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Oppenheim: Debate Season Begins

At the Oppenheim's, it'll be lots of couchtime and popcorn for the first democratic debate this week.

Over time, broadcast television has lost some of its power. Except for the Super Bowl, we simply don't gather in front of our TV sets like we used to. But debates are still a big deal. In 2016, one of the Trump-Clinton debates was viewed by more than 80 million people – a new record.These first debates won't likely be in that stratosphere, but for serious voters, it’s a 'don't miss' event. As someone who teaches and studies broadcasting, I'm telling everyone, starting with my family, it's time to plunk down on the couch and tune in.

From my perspective, that obligation goes beyond Vermonters having a senator in the race. As Americans, this is our job. In the past few presidential cycles, it's become trendy to diss the debates as too show-biz, too rewarding of the candidate who grabs all the attention. But there's really no substitute for watching the debates live. Getting the condensed version on the news or online is at best an abbreviation. And these first debates set the stage for the road ahead.

That road – with rules established by the Democratic National Committee – includes 12 debates – 6 this year, 6 next. And with 20 participants in this first debate – it will be spread over two nights.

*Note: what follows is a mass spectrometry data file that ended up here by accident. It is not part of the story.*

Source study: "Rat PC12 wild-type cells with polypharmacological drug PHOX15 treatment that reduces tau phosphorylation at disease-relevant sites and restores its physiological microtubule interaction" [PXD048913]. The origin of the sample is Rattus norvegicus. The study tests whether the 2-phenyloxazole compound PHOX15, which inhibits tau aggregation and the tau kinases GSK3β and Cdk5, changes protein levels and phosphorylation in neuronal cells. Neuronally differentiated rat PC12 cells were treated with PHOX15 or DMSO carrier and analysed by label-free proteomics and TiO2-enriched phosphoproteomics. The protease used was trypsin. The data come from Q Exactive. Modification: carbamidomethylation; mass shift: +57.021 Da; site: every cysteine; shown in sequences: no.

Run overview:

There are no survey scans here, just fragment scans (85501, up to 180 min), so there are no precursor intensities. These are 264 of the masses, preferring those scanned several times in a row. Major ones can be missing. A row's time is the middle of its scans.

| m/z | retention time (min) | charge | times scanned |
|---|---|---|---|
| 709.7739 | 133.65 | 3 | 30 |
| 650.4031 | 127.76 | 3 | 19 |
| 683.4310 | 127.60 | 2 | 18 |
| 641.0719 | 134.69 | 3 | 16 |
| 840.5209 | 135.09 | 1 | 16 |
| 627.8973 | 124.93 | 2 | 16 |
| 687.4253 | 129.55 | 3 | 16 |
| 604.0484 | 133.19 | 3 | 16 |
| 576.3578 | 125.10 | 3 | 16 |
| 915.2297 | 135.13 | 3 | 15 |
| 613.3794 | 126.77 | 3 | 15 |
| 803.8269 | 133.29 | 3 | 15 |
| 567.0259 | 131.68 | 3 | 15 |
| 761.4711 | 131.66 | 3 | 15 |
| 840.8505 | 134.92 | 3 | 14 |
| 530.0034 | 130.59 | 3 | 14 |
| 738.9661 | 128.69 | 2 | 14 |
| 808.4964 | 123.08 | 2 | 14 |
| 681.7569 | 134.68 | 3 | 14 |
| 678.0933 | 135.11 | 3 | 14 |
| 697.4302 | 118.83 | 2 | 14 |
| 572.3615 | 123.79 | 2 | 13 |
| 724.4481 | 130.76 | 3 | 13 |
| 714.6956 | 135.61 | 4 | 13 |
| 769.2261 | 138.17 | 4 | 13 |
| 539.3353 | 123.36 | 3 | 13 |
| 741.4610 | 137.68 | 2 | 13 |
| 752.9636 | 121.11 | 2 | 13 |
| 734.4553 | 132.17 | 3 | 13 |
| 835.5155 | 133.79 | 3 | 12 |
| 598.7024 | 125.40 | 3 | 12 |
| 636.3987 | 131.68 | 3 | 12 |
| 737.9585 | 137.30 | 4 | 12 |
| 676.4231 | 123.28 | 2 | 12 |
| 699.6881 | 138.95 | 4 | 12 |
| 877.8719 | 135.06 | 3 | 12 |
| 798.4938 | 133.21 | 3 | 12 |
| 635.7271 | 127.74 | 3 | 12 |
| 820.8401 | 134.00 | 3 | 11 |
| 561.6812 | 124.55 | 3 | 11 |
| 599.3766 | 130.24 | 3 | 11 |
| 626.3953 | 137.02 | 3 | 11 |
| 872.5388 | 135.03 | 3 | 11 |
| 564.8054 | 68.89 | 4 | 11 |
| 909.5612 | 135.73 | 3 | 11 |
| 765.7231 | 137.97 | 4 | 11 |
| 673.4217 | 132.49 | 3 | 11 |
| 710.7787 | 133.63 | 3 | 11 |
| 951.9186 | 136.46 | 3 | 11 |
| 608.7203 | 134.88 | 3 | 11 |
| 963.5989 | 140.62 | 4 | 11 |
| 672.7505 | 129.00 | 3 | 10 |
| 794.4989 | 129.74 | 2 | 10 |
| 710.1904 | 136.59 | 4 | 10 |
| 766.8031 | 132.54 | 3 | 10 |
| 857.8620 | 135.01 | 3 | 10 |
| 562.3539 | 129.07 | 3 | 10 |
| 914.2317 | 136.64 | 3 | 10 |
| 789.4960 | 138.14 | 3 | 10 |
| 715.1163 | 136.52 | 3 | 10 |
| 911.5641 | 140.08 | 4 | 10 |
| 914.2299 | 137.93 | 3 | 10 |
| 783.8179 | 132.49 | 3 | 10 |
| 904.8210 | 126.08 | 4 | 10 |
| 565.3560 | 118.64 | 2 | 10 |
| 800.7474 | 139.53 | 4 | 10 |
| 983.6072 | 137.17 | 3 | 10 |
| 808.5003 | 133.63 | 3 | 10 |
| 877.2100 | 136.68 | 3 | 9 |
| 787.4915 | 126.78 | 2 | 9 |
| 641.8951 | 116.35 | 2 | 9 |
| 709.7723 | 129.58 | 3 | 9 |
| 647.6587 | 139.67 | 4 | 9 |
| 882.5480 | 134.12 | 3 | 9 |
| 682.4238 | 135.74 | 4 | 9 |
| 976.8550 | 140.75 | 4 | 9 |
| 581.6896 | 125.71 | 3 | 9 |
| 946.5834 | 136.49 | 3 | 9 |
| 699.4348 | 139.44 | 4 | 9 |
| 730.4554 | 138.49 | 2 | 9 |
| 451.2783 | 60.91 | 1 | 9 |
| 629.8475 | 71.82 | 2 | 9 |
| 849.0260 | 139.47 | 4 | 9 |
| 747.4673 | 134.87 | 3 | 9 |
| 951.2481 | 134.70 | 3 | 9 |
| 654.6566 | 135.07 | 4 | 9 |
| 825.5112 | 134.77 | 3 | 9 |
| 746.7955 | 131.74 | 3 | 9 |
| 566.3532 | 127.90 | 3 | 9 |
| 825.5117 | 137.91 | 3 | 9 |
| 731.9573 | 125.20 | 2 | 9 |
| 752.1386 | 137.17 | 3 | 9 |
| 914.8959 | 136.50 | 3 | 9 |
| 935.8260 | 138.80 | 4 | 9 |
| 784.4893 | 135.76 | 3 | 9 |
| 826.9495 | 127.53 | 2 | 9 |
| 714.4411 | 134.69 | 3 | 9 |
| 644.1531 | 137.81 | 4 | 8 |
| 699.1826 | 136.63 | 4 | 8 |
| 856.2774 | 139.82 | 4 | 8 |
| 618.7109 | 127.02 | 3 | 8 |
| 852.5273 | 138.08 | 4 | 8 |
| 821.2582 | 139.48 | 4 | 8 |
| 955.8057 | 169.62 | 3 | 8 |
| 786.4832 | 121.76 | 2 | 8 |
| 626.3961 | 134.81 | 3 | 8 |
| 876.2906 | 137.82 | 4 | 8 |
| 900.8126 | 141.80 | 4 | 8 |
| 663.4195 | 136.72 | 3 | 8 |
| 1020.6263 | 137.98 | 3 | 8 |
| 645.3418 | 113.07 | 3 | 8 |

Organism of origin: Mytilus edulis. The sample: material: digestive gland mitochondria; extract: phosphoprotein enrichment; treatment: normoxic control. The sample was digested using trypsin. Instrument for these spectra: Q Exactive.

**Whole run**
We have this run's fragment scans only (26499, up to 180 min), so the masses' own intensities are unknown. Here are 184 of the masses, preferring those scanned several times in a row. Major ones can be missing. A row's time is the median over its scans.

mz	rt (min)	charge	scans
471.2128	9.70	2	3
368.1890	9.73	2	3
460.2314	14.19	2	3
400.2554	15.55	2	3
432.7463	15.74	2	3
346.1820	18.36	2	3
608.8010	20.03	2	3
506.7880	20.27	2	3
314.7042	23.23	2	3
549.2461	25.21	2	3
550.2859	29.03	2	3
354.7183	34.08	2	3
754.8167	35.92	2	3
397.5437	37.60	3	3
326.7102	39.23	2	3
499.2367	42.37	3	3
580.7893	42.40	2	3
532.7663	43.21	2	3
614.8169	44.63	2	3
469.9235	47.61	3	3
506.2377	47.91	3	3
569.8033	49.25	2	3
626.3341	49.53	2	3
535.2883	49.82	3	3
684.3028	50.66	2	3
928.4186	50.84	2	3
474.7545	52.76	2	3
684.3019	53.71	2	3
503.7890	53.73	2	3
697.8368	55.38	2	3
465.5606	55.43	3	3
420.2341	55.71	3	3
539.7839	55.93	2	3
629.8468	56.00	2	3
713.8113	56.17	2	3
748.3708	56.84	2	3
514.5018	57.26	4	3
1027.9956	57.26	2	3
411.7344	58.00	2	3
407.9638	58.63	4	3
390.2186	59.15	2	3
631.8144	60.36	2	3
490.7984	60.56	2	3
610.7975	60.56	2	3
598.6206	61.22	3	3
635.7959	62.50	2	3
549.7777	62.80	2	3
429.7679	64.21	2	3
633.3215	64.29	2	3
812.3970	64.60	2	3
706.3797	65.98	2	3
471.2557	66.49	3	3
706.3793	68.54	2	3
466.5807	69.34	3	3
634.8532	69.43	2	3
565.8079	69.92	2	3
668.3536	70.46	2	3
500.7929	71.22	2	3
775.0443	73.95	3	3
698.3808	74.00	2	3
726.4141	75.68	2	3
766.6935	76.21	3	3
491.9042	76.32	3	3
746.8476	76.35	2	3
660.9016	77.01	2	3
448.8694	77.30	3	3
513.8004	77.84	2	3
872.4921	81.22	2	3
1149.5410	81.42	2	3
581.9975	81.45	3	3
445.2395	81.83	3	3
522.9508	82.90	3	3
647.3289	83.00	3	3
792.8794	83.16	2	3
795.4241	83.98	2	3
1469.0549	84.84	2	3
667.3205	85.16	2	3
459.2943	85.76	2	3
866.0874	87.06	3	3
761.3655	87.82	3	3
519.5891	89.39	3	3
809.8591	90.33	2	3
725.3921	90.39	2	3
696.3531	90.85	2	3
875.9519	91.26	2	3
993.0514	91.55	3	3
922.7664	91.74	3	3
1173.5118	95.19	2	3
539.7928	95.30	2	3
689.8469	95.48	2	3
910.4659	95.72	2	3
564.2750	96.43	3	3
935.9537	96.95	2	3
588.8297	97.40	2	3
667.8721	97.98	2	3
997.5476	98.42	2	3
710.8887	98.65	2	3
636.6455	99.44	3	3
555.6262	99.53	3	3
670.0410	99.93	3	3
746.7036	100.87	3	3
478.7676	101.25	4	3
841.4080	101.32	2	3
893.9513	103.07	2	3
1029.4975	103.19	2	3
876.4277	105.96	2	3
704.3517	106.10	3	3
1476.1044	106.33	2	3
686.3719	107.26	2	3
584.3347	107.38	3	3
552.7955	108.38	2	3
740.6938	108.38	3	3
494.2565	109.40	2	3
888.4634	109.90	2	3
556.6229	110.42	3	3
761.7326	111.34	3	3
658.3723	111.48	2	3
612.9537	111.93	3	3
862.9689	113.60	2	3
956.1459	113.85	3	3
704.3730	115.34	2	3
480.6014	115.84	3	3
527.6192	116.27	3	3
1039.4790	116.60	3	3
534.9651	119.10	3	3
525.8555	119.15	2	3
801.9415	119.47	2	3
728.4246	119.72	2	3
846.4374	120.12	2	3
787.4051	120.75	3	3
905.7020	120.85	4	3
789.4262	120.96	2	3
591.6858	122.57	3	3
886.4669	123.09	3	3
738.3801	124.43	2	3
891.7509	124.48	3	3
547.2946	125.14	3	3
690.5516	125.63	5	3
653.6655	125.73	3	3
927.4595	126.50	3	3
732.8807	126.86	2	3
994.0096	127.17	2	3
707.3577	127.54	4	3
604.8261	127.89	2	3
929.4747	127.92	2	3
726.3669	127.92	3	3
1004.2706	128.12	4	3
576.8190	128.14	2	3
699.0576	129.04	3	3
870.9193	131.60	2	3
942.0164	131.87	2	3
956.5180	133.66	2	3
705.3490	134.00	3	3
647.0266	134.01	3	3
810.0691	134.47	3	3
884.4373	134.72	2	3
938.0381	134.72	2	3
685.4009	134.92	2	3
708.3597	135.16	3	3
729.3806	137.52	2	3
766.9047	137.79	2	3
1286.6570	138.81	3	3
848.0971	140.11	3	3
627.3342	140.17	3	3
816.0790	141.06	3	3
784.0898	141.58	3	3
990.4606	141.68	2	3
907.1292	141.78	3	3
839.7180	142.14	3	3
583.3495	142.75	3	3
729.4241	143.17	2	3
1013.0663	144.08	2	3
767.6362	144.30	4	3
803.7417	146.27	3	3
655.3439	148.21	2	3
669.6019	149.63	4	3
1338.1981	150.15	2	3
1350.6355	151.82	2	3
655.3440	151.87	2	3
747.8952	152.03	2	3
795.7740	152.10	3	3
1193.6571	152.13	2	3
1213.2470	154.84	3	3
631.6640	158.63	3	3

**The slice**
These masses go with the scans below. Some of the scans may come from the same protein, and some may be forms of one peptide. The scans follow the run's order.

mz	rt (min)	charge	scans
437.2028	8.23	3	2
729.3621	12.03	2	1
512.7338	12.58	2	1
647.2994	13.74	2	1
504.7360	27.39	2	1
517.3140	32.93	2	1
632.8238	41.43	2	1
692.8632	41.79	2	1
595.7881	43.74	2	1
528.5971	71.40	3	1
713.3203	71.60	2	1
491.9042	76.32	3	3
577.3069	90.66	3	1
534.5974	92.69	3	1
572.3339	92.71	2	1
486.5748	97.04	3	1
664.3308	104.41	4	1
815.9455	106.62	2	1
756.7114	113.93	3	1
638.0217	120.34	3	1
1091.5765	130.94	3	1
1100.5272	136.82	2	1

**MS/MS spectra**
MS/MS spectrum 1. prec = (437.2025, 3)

The DNC came up with a lottery-style method to avoid stacking the leading candidates in one night – but still, scuttlebutt says Thursday night is the stronger line-up with Bernie Sanders and Joe Biden.

So it's not a perfect process, and fairness is hard to create. Candidates placed near center stage generally get more airtime – and it can be tough for the little guys to break through.

But in 2016, the DNC was criticized for not having more debates, a move that arguably favored Hillary Clinton over Bernie Sanders. And Election Day will be here sooner than we think.

So I, for one, will carve out the time to watch candidates from the challenging party battle it out. It may be a lot of TV to watch, but it's an important way to make my own judgments before others in the media do it for me.

Keith Oppenheim, Associate Professor in Broadcast Media Production at Champlain College, has been with the college since 2014. Prior to that, he coordinated the broadcasting program at Grand Valley State University in Allendale, Michigan (near Grand Rapids). Keith was a correspondent for CNN for 11 years and worked as a television news reporter in Providence, Scranton, Sacramento and Detroit. He produces documentaries, and his latest project, Noyana - Singing at the end of life, tells the story of a Vermont choir that sings to hospice patients.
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